Neurodivergence in the Workplace: What to Know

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Key takeaways

Neurodivergent workers are often highly qualified but overlooked because they don’t fit the norms of a “good candidate.”

Most hiring managers have been there before: A candidate looks excellent on paper, but then they struggle during the interview, perhaps with difficulty articulating thoughts, avoidance of eye contact and nervous habits. It’s easy to pass on this candidate in favor of a poised, well-spoken prospect, but the employer could be missing out on a hardworking, capable employee with excellent credentials.

That’s because some prospects who struggle in social situations like interviews could be “neurodivergent.” Verywell Mind shares, “Neurodivergence is the term for when someone’s brain processes, learns, and/or behaves differently from what is considered ‘typical.’” There are many conditions that fall under the neurodivergent umbrella including autism, ADHD, dyslexia and a host of additional chronic mental health conditions. 

Neurodivergence isn’t a problem or illness, but rather a different way of learning and processing information. People who are neurodivergent often struggle to fit the profile of what makes a good employee—good communication skills, being a team player, emotional intelligence, persuasiveness, ability to network, and ability to conform to standard practices. However, many neurodivergent individuals have higher-than-average abilities that employers seek.

Untapped Potential of Neurodiverse Workforce
This is leading a growing number of companies to prioritize “neurodiversity”—which recognizes and embraces differences in the ways people’s brains process information, function and present behaviorally. The neurodiverse population is a largely untapped talent pool, with unemployment running as high as 80% and many neurodiverse people who are working being underemployed. 

Organizations that are hiring neurodiverse talent are experiencing many advantages:

  • Productivity gains
  • Quality improvement
  • Boosts in innovation
  • New perspectives 
  • Higher employee engagement
  • Stronger reputation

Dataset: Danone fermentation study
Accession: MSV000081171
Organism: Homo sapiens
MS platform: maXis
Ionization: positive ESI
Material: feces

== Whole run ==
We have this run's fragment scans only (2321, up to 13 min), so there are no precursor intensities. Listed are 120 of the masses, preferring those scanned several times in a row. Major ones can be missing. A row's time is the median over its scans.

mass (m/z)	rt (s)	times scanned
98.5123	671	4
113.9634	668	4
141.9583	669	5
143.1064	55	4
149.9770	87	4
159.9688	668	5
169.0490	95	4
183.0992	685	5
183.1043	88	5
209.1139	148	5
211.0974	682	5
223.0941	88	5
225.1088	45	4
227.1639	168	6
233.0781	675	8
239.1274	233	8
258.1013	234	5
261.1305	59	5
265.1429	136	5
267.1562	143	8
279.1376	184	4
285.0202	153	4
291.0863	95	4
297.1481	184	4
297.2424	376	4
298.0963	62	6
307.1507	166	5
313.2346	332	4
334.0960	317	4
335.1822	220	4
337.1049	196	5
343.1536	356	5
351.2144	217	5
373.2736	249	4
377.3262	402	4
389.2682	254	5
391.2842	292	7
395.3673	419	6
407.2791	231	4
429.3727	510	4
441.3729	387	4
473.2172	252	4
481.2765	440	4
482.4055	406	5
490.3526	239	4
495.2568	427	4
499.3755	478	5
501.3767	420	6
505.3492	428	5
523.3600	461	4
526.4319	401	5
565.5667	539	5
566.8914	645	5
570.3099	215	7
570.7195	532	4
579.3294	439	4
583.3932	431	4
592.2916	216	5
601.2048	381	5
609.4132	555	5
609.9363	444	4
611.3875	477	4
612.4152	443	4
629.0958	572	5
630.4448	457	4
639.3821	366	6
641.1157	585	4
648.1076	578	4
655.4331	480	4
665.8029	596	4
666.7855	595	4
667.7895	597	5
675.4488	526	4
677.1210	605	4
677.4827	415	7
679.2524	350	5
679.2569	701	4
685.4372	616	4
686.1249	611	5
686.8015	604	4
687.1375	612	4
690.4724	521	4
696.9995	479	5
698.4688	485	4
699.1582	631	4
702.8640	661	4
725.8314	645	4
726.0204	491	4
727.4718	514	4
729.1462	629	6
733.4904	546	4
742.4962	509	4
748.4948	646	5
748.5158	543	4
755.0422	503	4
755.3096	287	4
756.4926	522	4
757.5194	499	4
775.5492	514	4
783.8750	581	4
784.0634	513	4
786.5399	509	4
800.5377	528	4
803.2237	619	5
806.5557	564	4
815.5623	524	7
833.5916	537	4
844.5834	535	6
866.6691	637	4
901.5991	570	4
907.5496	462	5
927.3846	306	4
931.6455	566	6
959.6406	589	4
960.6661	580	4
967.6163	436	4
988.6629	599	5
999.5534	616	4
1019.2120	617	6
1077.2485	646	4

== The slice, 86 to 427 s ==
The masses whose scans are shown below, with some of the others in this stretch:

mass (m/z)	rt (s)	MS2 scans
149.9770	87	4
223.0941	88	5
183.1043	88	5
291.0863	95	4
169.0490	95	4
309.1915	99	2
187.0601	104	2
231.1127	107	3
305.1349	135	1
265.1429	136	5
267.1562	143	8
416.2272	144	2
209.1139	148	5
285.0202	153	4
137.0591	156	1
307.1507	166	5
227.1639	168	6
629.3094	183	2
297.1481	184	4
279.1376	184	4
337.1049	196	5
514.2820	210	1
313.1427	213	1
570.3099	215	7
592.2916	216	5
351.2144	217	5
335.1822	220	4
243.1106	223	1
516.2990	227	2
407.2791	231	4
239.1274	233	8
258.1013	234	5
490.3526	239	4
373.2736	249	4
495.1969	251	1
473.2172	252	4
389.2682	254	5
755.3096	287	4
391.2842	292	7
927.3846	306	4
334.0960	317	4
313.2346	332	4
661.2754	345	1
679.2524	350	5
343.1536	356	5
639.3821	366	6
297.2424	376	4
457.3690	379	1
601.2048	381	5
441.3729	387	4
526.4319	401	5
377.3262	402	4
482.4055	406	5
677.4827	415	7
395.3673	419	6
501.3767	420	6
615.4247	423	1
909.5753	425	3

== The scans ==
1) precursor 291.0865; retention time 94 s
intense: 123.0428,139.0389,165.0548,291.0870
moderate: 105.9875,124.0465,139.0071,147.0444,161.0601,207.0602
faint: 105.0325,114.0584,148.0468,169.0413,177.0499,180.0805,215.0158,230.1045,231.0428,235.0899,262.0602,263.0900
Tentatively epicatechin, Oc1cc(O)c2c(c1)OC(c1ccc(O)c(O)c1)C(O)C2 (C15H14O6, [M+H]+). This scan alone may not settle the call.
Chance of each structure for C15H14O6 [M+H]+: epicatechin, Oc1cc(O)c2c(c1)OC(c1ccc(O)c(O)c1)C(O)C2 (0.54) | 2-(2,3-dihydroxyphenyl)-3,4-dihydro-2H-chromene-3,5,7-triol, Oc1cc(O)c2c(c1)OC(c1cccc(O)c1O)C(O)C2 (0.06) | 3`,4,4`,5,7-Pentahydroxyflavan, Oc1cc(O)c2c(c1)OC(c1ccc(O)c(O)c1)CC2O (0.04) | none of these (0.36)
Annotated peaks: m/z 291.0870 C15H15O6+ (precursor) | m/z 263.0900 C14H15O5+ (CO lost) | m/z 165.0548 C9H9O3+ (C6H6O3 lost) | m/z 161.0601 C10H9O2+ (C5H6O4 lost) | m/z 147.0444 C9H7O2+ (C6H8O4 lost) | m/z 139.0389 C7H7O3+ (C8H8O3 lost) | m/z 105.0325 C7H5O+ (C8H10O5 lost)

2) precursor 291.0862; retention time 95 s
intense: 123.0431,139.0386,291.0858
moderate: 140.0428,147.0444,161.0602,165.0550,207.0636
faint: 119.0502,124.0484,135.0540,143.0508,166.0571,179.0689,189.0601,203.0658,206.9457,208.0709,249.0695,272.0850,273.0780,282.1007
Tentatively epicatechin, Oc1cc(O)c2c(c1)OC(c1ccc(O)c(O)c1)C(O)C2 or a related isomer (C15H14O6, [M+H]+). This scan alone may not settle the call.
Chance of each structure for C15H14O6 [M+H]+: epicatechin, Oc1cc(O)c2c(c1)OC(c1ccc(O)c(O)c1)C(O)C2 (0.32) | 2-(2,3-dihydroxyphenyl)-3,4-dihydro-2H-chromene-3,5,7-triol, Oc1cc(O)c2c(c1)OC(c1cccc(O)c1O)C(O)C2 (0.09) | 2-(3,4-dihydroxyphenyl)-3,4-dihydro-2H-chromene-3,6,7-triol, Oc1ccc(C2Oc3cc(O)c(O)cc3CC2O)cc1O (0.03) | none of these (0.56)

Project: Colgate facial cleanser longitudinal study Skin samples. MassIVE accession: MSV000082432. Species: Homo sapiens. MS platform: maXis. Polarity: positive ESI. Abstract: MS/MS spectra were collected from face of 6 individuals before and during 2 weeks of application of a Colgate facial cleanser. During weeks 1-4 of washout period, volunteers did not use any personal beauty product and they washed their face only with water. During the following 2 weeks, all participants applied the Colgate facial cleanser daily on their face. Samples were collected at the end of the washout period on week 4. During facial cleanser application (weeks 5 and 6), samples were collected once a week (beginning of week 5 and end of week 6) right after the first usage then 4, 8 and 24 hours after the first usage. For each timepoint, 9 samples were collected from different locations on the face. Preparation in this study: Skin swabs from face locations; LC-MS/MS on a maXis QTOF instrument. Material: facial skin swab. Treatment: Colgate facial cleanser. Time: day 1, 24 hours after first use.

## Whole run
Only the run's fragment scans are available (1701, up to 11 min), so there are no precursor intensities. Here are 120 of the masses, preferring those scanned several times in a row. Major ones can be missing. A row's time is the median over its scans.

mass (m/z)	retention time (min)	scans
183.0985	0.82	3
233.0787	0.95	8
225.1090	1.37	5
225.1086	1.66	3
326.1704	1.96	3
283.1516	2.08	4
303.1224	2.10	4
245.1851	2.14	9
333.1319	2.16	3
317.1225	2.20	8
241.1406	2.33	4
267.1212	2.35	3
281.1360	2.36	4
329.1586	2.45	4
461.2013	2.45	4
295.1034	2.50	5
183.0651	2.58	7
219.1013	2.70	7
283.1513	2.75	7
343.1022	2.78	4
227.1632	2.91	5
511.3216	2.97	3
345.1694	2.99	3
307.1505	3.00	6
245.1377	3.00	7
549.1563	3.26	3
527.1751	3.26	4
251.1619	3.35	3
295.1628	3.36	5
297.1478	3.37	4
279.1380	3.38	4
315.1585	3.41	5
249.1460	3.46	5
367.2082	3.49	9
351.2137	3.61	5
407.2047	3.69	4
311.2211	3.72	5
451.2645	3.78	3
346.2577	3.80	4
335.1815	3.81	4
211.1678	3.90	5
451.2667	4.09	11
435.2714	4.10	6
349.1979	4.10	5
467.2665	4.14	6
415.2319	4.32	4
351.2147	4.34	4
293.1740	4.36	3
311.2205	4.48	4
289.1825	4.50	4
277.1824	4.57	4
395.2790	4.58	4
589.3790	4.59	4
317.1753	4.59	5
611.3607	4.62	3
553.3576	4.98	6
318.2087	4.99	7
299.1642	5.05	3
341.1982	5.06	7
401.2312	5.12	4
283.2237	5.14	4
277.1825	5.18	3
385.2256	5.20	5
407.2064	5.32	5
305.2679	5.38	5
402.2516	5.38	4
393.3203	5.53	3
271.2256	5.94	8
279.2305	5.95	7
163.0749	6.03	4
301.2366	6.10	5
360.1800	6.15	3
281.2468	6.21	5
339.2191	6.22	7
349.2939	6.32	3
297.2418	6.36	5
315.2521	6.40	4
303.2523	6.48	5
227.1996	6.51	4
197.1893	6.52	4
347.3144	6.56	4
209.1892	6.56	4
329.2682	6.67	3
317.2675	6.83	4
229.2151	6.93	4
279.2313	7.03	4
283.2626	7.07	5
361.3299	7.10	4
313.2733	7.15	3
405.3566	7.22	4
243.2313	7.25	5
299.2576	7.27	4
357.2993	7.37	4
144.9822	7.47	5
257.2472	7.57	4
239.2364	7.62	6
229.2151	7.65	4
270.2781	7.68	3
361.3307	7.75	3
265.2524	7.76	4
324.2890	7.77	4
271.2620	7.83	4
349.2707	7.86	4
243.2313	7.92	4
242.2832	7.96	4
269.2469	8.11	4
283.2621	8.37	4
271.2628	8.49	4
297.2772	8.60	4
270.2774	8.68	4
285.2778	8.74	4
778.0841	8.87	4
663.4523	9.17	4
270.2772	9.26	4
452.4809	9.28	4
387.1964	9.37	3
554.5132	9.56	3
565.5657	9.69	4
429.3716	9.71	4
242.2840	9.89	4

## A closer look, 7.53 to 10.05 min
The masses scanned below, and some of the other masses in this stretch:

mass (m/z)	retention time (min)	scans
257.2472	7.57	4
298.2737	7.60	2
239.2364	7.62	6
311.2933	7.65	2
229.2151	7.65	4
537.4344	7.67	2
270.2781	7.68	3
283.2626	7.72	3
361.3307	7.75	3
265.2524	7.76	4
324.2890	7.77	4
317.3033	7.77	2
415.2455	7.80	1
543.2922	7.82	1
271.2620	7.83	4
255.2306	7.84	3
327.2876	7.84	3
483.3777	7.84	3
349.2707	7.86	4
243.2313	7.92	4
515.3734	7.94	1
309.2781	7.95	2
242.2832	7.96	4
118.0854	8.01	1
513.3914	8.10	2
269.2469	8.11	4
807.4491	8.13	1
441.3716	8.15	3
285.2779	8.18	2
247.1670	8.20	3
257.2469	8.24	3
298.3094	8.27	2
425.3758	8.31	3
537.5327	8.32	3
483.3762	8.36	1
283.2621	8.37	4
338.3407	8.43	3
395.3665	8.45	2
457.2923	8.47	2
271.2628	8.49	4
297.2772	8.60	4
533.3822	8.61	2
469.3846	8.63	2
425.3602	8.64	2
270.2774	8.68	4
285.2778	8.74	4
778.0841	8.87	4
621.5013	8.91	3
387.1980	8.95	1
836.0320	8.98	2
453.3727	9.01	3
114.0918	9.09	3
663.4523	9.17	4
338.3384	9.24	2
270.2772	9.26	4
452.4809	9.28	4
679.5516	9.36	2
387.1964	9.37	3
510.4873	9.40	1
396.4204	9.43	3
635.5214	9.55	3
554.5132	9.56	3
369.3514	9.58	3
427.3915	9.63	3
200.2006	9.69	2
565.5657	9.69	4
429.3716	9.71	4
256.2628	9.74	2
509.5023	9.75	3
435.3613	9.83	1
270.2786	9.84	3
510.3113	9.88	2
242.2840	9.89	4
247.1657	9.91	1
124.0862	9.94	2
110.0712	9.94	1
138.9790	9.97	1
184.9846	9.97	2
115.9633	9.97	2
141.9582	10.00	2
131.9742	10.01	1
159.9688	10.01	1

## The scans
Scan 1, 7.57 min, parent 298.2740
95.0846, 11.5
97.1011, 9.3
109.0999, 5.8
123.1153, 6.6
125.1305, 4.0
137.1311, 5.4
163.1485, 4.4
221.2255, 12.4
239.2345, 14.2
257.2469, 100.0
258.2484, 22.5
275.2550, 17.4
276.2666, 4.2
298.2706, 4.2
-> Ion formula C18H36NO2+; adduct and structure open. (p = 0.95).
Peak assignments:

• A greater sensitivity to individual employee needs

How to Support Neurodiversity at Your Workplace
Are you ready to prioritize neurodiversity at your workplace and tap into a pool of highly qualified workers? Here are three strategies to support neurodiversity at your organization. 

1. Neurodiversity Training and Awareness
Training can help employees understand what to expect from neurodivergent colleagues—and can help managers know how to best support neurodivergent workers. Opening up the conversation about neurodivergence in your workplace can raise awareness about the strengths and challenges experienced by neurodivergent workers. This will help build understanding at your company, while tackling discrimination and stereotyping. 

2. Inclusive Hiring Practices
Traditional hiring practices and interviews oftentimes screen out neurodiverse talent. Drop superficial norms that traditionally make a “good candidate” (such as good eye contact and a strong handshake) and instead consider a flexible approach that tailors the hiring process to candidates’ specific needs. 

For example, some people may be more comfortable being interviewed on the phone or virtually, rather than in person. Others might excel in a noninterview-based assessment that allows prospects to demonstrate their abilities through casual interactions. Some neurodiverse individuals may do better presenting examples of their work rather than performing on-demand assessments. This flexible approach requires employers to discuss a candidate’s needs—and then tailor the interview process accordingly.

3. Reasonable Adjustments for Workers
There are many simple, low-cost adjustments you can make to your workplace to help support neurodivergent workers. Accommodations could vary person to person, but examples include

  • Allowing remote work and flexible working arrangements
  • Reducing sensory stimuli (different lighting, noise-canceling headphones, privacy rooms)
  • Giving employees freedom to take breaks as needed
  • Providing assistive technology (live captioning, speech-to-text or text-to-speech software, writing assistant apps, time management apps)

Want more? Check out these 5 employee benefits that help support diversity.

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